Final Decision on Two FSA Notices Lies in Tribunal

Jack Humphrey, Regulatory journalist
May 15, 2011 /

For the first time under the power granted to it by parliament in 2010, the Financial Services Authority (FSA) has issued two decision notices for enforcement that have been referred to the Upper Tribunal.

In April 2010 the Financial Services Act 2010 amended section 391 of the Financial Services and Markets Act 2000 giving the FSA the power to publish decision notices. This power was then activated in October 2010.

The FSA, Stuart Unwin and Derek Wright have already referred their cases to the Tribunal, after which they will present their cases for the Tribunal to rule on what actions the FSA may take against Unwin and Wright.

The Tribunal is expected to either uphold or dismiss the decision of FSA.

The FSA ruled in a decision notice dated March 2, 2011 that Unwin may no longer hold a significant influence function (SIF) on grounds that he has no capability for such function.

The FSA believed Unwin bungled in ensuring that his company had adequate systems and controls to ensure that occupational pension transfer advice given by his firm was suitable and signed off by a pension transfer specialist.

Unwin was previously warned by the FSA to do this but failed to according to the financial regulator.

In the decision notice, the FSA claimed that Unwin delegated compliance responsibilities to an individual incapable of handling the matter, adding that he failed to look into the quality of the individual’s performance.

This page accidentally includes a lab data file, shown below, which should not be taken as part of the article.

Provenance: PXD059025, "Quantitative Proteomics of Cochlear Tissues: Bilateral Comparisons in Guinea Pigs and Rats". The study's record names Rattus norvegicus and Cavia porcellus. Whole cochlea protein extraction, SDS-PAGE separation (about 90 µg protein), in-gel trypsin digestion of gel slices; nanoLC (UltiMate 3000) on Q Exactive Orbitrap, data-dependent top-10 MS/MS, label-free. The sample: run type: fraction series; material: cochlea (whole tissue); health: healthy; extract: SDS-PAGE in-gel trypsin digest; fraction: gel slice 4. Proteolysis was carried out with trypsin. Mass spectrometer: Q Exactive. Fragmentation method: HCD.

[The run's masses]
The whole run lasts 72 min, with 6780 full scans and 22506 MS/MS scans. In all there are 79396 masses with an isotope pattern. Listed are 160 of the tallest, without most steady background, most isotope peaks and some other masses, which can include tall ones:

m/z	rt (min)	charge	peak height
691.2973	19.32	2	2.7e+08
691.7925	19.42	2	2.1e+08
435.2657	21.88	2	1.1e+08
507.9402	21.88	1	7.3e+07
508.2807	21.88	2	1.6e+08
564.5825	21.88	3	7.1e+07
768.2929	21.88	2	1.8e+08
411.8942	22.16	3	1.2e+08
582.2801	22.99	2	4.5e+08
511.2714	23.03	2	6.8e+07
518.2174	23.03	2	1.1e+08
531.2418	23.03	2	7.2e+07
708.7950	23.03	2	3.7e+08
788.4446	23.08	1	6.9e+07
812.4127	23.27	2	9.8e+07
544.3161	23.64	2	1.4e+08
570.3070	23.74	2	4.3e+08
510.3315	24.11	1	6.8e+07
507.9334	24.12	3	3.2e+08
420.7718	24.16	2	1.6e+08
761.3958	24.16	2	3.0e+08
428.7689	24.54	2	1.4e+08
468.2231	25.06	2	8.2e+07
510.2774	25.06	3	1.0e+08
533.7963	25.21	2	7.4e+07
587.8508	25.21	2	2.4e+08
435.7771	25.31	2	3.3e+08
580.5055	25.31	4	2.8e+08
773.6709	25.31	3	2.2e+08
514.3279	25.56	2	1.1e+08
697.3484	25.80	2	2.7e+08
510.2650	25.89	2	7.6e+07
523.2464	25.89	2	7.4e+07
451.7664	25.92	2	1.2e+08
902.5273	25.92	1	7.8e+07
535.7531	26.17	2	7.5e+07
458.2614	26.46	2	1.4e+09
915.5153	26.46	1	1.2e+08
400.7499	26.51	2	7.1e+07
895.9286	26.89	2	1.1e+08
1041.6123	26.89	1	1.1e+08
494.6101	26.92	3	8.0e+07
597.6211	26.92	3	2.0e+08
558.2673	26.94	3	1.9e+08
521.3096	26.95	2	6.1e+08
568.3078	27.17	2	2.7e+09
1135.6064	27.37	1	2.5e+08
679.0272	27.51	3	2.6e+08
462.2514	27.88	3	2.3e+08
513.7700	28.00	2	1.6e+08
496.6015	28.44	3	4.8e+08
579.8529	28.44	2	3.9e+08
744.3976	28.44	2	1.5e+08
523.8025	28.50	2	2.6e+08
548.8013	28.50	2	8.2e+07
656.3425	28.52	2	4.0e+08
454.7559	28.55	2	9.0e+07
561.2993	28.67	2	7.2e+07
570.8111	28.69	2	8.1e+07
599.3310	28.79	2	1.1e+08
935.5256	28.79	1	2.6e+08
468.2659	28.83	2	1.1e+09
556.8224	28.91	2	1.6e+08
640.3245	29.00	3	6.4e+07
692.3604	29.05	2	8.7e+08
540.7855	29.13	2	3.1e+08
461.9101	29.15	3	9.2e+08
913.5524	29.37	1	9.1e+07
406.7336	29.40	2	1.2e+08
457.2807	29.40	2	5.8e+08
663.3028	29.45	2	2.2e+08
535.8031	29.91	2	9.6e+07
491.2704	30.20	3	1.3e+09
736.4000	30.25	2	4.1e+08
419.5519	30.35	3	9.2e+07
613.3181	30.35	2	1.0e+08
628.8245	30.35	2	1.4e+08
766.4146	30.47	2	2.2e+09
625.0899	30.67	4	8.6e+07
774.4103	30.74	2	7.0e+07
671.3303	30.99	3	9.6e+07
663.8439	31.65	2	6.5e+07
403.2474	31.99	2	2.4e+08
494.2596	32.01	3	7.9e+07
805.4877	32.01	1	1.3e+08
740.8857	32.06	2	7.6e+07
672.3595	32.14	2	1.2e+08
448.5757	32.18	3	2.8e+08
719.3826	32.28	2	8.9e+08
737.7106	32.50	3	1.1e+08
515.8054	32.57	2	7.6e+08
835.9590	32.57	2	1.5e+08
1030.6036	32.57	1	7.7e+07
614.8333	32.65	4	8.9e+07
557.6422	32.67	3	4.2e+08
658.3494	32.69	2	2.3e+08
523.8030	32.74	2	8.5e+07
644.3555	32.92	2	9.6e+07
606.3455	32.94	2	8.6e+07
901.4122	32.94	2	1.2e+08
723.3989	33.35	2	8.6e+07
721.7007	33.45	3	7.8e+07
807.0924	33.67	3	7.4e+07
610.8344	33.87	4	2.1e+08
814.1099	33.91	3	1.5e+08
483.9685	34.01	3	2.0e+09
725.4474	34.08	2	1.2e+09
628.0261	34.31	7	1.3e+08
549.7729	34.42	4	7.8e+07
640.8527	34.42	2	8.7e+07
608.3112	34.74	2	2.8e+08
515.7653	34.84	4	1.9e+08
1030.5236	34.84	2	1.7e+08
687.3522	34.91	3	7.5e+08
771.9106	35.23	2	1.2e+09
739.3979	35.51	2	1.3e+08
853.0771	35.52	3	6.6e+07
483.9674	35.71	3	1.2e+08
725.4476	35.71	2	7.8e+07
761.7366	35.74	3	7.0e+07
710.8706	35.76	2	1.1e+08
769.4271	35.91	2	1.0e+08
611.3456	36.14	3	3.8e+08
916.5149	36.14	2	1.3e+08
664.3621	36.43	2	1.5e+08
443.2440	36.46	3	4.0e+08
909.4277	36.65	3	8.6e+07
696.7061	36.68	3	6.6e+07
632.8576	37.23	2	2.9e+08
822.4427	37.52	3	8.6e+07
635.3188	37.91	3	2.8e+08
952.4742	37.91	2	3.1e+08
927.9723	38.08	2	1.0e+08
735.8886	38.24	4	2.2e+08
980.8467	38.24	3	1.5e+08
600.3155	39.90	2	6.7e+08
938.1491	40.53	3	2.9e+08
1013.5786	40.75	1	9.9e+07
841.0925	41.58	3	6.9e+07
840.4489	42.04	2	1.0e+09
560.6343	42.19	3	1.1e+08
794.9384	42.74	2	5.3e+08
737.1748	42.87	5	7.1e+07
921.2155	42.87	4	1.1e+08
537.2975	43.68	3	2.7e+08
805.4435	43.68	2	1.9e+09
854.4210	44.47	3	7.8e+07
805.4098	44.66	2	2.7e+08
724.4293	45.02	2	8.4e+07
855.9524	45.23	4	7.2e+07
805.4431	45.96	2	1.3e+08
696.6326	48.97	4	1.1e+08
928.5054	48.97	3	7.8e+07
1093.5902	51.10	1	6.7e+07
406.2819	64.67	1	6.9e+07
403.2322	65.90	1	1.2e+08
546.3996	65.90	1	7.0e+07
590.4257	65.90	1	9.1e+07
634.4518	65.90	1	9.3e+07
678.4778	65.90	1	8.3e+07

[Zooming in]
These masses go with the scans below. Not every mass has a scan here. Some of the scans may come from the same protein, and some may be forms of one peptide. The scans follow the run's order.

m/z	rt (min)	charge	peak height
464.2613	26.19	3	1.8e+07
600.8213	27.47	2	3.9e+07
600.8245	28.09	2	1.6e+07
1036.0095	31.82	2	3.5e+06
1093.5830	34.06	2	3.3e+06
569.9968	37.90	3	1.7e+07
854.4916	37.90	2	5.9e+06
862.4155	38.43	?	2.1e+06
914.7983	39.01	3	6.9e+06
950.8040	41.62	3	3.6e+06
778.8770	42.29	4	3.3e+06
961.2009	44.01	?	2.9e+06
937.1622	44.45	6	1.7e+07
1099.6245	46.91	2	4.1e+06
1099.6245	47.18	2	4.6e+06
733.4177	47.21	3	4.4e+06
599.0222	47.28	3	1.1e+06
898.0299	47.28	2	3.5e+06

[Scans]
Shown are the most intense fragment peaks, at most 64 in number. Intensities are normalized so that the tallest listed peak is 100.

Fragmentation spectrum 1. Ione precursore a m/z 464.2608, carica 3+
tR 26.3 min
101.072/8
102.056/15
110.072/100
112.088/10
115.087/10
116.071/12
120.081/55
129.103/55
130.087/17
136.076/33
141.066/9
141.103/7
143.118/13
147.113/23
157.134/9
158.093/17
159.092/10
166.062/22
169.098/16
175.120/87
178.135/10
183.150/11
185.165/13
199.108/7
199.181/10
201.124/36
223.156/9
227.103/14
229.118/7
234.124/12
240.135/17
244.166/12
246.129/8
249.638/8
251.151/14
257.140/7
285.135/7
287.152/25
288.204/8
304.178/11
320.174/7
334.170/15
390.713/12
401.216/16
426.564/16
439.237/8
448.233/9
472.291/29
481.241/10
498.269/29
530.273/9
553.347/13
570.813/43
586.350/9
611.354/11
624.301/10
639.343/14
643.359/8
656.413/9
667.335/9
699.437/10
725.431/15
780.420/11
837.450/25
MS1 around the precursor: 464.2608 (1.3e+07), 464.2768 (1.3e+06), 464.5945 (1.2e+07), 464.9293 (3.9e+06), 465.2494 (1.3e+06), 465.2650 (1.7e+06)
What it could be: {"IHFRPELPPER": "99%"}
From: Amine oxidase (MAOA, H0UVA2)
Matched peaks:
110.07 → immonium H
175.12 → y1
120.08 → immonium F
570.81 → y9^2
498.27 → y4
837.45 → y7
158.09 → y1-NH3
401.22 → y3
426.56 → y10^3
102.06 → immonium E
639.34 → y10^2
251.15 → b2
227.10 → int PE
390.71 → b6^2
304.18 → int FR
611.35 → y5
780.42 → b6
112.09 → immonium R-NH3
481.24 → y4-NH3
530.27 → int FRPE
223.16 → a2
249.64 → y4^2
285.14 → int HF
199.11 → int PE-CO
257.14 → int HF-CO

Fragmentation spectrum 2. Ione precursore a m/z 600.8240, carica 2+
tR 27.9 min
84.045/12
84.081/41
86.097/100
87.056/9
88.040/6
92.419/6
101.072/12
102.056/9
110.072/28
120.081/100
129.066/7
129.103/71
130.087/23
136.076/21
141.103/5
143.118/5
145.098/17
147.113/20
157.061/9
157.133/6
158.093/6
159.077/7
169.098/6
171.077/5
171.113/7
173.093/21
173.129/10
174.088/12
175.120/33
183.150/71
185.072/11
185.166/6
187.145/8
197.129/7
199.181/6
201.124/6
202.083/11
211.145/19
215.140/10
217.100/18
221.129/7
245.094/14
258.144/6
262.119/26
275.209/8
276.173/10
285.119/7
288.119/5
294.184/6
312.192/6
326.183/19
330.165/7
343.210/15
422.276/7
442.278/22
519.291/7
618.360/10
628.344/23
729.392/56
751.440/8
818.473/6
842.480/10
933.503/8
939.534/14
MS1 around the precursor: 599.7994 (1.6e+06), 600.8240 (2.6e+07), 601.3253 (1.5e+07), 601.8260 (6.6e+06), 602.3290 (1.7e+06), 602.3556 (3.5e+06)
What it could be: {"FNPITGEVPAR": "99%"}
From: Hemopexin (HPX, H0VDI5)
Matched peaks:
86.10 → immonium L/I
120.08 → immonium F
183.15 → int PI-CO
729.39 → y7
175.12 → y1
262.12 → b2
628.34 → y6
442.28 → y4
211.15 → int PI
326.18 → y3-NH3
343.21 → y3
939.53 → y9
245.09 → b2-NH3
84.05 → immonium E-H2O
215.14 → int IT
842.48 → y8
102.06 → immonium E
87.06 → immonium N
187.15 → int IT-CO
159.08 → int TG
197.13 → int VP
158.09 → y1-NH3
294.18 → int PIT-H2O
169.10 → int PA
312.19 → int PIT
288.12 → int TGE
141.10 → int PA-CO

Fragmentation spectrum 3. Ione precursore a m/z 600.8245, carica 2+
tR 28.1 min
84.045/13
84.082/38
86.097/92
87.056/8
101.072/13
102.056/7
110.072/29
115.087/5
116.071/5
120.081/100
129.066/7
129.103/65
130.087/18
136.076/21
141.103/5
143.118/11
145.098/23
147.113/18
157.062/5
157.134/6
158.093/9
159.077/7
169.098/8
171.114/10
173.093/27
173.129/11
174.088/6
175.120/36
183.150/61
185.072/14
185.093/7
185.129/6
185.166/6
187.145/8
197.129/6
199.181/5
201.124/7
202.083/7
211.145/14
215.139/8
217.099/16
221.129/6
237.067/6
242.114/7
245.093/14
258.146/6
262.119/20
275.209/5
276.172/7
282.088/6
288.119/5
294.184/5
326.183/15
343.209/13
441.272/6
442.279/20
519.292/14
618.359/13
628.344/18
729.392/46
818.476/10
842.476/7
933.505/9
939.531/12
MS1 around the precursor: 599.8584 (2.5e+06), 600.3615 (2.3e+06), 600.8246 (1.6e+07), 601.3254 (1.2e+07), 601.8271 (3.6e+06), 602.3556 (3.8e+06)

This was in addition to Unwin’s failure to ensure the effective monitoring of his sales staff, including trainee advisers, the FSA said.

Meanwhile, the FSA prohibited Wright from all regulated activity in a decision notice dated February 23, 2011, on grounds that he was reluctant to comply with the FSA approved person regime.

According to the FSA, Wright provided misleading information to the FSA, thereby questioning his honesty, integrity and competence, which were among the grounds for the decision notice.

Wright allegedly arranged for wife Mary Wright to assume the roles approved by the FSA while he was running Moorgate Insurance Agencies Ltd, a small insurance broker.

This deprived Mrs Wright of any involvement in the running of Moorgate, failing to function properly as its director. Therefore, Mr Wright ran the business “unsupervised and unchallenged” by his wife, the FSA said.

A previous disciplinary action filed by Lloyds of London in 2001 against Mr Wright is considered by the FSA to be “a highly relevant factor in its assessment of his fitness if he applied for approved person status.”

The FSA further claimed that Mr Wright “produced poor quality regulatory returns and failed to ensure the firm had adequate resources.”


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